Cincinnati Children's Blog

Pediatric Ultrasound is now “Pocket-Sized!” Sometimes, one has to be like “McGyver” when imaging patients in third world countries!

Pediatric Ultrasound is now “Pocket-Sized!” Sometimes, one has to be like “McGyver” when imaging patients in third world countries!

In November of 2019, I once again had the opportunity to travel to Tanzania with the Colorectal Surgical Team from here at Cincinnati Children’s. My role was to perform ultrasound, x-ray, and contrast radiology procedures on patients who have abnormalities of the large intestine and rectum before their special surgery needed to fix the abnormalities.

Photo: Using an ultrasound transducer connected to a small tablet

Photo: In the ICU unit using the new tablet with a normal transducer

This year I was fortunate enough to have one of the ultrasound manufacturers lend me one of their new ultrasound tools that allows one to connect the ultrasound transducer directly to a small tablet instead of a large laptop or large US machine. These larger machines are very difficult to bring up to the patient floor or the emergency department in some of the remote hospitals we travel to in Africa. The ultrasound probe is the same one that is placed on the skin here in our Radiology Department, but instead of the large machine used here to view the inside of the body, the probe is attached to this small computer tablet for viewing. The images are spectacular and very similar to those produced through our large machines at Cincinnati Children’s.The real advantage is that I can bring this tablet to the patient in Tanzania anywhere inside or outside the hospital without electricity since the probe and tablet run on battery power. The images can be used to help manage the patient for the best outcomes possible at the time of the surgery.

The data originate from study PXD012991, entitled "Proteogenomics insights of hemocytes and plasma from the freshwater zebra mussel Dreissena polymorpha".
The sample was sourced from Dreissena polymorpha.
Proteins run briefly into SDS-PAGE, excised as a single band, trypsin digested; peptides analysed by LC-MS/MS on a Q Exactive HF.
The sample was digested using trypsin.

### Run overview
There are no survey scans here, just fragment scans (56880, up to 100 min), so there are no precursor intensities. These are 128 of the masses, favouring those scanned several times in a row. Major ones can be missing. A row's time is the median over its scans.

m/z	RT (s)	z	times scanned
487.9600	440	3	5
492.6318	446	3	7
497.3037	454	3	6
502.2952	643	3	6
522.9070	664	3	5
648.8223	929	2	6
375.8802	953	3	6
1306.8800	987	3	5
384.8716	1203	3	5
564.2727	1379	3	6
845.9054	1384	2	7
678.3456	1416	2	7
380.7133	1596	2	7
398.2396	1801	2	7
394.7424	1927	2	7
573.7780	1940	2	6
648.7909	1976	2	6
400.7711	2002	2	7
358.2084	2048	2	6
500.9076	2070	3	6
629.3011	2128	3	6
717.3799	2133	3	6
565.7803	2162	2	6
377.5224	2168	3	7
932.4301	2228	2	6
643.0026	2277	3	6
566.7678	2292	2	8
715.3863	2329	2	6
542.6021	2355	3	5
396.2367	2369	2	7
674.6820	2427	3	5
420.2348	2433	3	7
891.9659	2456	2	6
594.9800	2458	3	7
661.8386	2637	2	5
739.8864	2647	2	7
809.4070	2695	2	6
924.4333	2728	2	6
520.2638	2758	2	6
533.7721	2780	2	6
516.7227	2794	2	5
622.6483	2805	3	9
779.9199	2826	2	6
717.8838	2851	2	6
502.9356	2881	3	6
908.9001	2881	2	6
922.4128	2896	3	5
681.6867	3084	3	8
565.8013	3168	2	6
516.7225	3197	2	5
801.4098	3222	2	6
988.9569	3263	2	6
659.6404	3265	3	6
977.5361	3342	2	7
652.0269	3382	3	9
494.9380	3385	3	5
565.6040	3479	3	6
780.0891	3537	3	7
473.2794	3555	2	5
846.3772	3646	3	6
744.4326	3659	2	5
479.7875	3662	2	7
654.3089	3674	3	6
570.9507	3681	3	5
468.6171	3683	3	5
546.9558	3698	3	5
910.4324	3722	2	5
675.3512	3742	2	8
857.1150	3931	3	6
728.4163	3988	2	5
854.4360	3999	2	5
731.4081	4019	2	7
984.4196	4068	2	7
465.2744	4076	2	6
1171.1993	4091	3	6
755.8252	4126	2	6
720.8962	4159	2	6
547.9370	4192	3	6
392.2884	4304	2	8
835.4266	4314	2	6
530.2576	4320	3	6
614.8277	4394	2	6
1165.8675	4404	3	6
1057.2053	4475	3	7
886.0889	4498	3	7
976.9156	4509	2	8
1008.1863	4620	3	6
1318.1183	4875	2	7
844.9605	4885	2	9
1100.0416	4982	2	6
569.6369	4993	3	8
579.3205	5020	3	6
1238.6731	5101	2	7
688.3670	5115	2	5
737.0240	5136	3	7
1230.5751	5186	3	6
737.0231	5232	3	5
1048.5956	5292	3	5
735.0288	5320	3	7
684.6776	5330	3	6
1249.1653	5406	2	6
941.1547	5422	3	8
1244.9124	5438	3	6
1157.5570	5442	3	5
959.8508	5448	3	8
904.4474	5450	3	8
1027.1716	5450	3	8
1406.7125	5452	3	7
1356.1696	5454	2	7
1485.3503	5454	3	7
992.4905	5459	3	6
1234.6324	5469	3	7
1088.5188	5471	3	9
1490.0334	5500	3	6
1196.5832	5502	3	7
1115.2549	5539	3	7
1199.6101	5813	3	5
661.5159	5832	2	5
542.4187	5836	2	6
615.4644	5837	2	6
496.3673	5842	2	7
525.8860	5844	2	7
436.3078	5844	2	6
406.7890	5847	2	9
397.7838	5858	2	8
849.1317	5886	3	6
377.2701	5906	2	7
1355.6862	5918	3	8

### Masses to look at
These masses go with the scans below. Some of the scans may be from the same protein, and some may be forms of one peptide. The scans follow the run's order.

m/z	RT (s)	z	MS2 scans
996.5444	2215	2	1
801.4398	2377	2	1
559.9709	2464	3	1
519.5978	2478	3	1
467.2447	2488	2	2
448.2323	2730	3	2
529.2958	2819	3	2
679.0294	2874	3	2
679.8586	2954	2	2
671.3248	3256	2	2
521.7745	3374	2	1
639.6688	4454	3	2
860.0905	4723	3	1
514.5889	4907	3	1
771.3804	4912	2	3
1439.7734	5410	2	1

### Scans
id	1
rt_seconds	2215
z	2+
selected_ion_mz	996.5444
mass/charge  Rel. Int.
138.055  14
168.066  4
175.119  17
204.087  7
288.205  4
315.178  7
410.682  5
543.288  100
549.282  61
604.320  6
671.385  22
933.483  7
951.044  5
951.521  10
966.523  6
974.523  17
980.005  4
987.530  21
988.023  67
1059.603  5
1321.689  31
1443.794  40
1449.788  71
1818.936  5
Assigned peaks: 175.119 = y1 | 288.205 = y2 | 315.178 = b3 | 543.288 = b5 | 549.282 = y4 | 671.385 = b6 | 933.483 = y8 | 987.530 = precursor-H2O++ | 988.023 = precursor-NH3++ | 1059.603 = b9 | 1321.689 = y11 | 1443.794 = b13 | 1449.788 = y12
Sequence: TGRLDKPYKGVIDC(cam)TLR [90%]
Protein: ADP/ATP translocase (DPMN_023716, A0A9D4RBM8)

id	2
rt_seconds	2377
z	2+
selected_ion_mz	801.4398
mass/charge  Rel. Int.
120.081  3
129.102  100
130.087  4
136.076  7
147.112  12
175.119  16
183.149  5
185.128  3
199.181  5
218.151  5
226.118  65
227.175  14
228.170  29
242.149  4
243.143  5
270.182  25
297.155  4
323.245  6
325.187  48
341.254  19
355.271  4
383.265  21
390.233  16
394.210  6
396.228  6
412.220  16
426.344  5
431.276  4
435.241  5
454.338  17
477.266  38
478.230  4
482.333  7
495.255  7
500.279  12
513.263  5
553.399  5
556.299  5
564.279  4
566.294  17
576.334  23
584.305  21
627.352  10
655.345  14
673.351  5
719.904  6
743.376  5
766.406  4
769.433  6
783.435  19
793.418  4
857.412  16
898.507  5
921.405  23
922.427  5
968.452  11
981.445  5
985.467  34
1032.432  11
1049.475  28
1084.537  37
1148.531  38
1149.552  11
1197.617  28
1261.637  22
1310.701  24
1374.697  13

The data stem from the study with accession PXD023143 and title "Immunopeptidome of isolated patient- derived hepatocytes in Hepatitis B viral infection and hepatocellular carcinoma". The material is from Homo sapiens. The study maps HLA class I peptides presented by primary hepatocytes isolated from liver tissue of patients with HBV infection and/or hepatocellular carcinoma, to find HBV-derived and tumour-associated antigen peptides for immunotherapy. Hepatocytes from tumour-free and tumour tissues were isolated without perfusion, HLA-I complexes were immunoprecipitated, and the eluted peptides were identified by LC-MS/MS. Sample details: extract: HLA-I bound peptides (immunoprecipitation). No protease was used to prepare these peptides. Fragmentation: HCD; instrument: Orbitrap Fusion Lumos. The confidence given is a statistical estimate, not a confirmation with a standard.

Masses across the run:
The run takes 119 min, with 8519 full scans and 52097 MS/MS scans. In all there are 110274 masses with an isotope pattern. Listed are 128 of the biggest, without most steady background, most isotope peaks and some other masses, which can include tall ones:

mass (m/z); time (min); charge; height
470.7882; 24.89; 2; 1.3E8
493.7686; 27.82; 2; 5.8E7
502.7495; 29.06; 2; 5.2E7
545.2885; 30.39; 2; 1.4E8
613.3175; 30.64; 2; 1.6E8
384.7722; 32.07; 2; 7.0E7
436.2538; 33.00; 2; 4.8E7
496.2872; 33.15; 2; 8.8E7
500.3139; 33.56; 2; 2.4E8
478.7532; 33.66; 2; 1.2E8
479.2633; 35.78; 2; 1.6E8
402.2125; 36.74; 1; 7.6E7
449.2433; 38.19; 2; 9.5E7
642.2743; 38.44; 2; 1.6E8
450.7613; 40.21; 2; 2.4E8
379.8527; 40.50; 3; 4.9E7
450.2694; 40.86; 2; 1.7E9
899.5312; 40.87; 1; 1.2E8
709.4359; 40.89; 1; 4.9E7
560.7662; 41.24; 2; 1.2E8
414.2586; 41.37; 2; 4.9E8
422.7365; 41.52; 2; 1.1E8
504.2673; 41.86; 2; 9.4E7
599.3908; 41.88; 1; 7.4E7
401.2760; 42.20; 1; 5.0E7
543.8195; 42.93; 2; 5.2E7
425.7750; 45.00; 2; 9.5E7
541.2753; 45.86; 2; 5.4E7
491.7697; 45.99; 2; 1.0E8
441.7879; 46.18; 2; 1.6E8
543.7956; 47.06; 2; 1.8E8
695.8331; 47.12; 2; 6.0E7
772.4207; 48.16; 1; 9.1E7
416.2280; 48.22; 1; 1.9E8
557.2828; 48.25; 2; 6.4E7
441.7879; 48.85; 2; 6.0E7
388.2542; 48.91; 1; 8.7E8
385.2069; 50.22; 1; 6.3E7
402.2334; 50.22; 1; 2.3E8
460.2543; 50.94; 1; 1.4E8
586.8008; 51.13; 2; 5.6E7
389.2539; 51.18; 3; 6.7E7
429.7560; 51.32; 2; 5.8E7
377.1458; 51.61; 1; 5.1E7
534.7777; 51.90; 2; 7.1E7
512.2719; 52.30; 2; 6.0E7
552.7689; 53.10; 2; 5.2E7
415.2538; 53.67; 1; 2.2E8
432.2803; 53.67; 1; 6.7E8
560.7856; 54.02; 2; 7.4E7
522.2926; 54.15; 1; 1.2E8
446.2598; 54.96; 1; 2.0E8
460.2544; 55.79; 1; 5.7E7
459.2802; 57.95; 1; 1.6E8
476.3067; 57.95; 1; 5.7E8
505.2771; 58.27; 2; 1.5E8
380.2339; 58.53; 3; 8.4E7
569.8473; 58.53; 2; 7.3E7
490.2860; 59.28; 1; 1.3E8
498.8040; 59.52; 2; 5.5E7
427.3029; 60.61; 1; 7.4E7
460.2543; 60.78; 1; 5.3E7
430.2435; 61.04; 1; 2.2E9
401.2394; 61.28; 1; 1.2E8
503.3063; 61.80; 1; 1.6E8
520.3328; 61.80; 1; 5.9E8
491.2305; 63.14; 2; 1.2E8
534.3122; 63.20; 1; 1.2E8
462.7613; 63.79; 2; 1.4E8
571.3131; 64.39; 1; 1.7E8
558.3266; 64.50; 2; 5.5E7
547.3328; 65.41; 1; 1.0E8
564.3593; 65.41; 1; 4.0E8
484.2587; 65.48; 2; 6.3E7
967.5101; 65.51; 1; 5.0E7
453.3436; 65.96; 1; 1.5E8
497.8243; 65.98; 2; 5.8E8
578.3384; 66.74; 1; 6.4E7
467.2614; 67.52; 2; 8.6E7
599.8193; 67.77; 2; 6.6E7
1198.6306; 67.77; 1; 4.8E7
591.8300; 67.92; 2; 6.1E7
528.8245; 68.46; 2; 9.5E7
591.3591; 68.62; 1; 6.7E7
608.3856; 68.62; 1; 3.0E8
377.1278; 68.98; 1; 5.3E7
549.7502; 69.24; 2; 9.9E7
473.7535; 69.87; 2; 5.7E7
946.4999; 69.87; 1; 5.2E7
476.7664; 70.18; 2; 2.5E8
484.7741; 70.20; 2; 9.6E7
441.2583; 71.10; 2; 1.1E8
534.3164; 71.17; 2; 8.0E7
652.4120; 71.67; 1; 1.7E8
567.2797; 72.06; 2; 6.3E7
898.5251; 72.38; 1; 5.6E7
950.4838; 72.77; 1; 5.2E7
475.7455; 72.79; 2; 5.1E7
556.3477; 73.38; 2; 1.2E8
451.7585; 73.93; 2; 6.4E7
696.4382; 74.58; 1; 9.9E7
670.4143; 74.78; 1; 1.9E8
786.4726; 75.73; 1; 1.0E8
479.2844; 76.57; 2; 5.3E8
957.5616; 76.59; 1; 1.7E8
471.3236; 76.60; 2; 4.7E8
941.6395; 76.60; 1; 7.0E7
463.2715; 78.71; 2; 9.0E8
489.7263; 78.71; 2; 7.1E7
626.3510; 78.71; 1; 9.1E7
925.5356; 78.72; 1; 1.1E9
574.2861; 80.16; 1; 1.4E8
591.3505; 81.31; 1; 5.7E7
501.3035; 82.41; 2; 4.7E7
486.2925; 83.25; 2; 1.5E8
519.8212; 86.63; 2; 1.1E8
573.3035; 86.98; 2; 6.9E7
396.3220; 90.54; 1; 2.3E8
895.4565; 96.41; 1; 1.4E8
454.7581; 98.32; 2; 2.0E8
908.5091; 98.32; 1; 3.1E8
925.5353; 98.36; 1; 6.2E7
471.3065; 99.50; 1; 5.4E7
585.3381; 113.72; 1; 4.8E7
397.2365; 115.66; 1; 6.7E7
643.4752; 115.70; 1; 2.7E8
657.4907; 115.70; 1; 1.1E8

Photo: Example of a normal size Ultrasound machine

Photo: Example of an X-ray C-Arm encircling an exam bed, from below

Also during the same trip, the x-ray unit for getting radiology pictures by real-time x-ray, the fluoroscopy unit, was broken! This required thinking outside the box to get these studies done. So we rigged a portable “C-arm” x-ray machine in one of the operating rooms to get these studies done portably so the patients who came from all over the Tanzania region could get their radiology studies prior to their surgery. We even had to take photos of the images for the surgeons on our iPhones to record the results! McGyver would have been proud! 

Dr. Steven Kraus, author; Glenn Miñano, BFA, editor; Meredith Towbin, copyeditor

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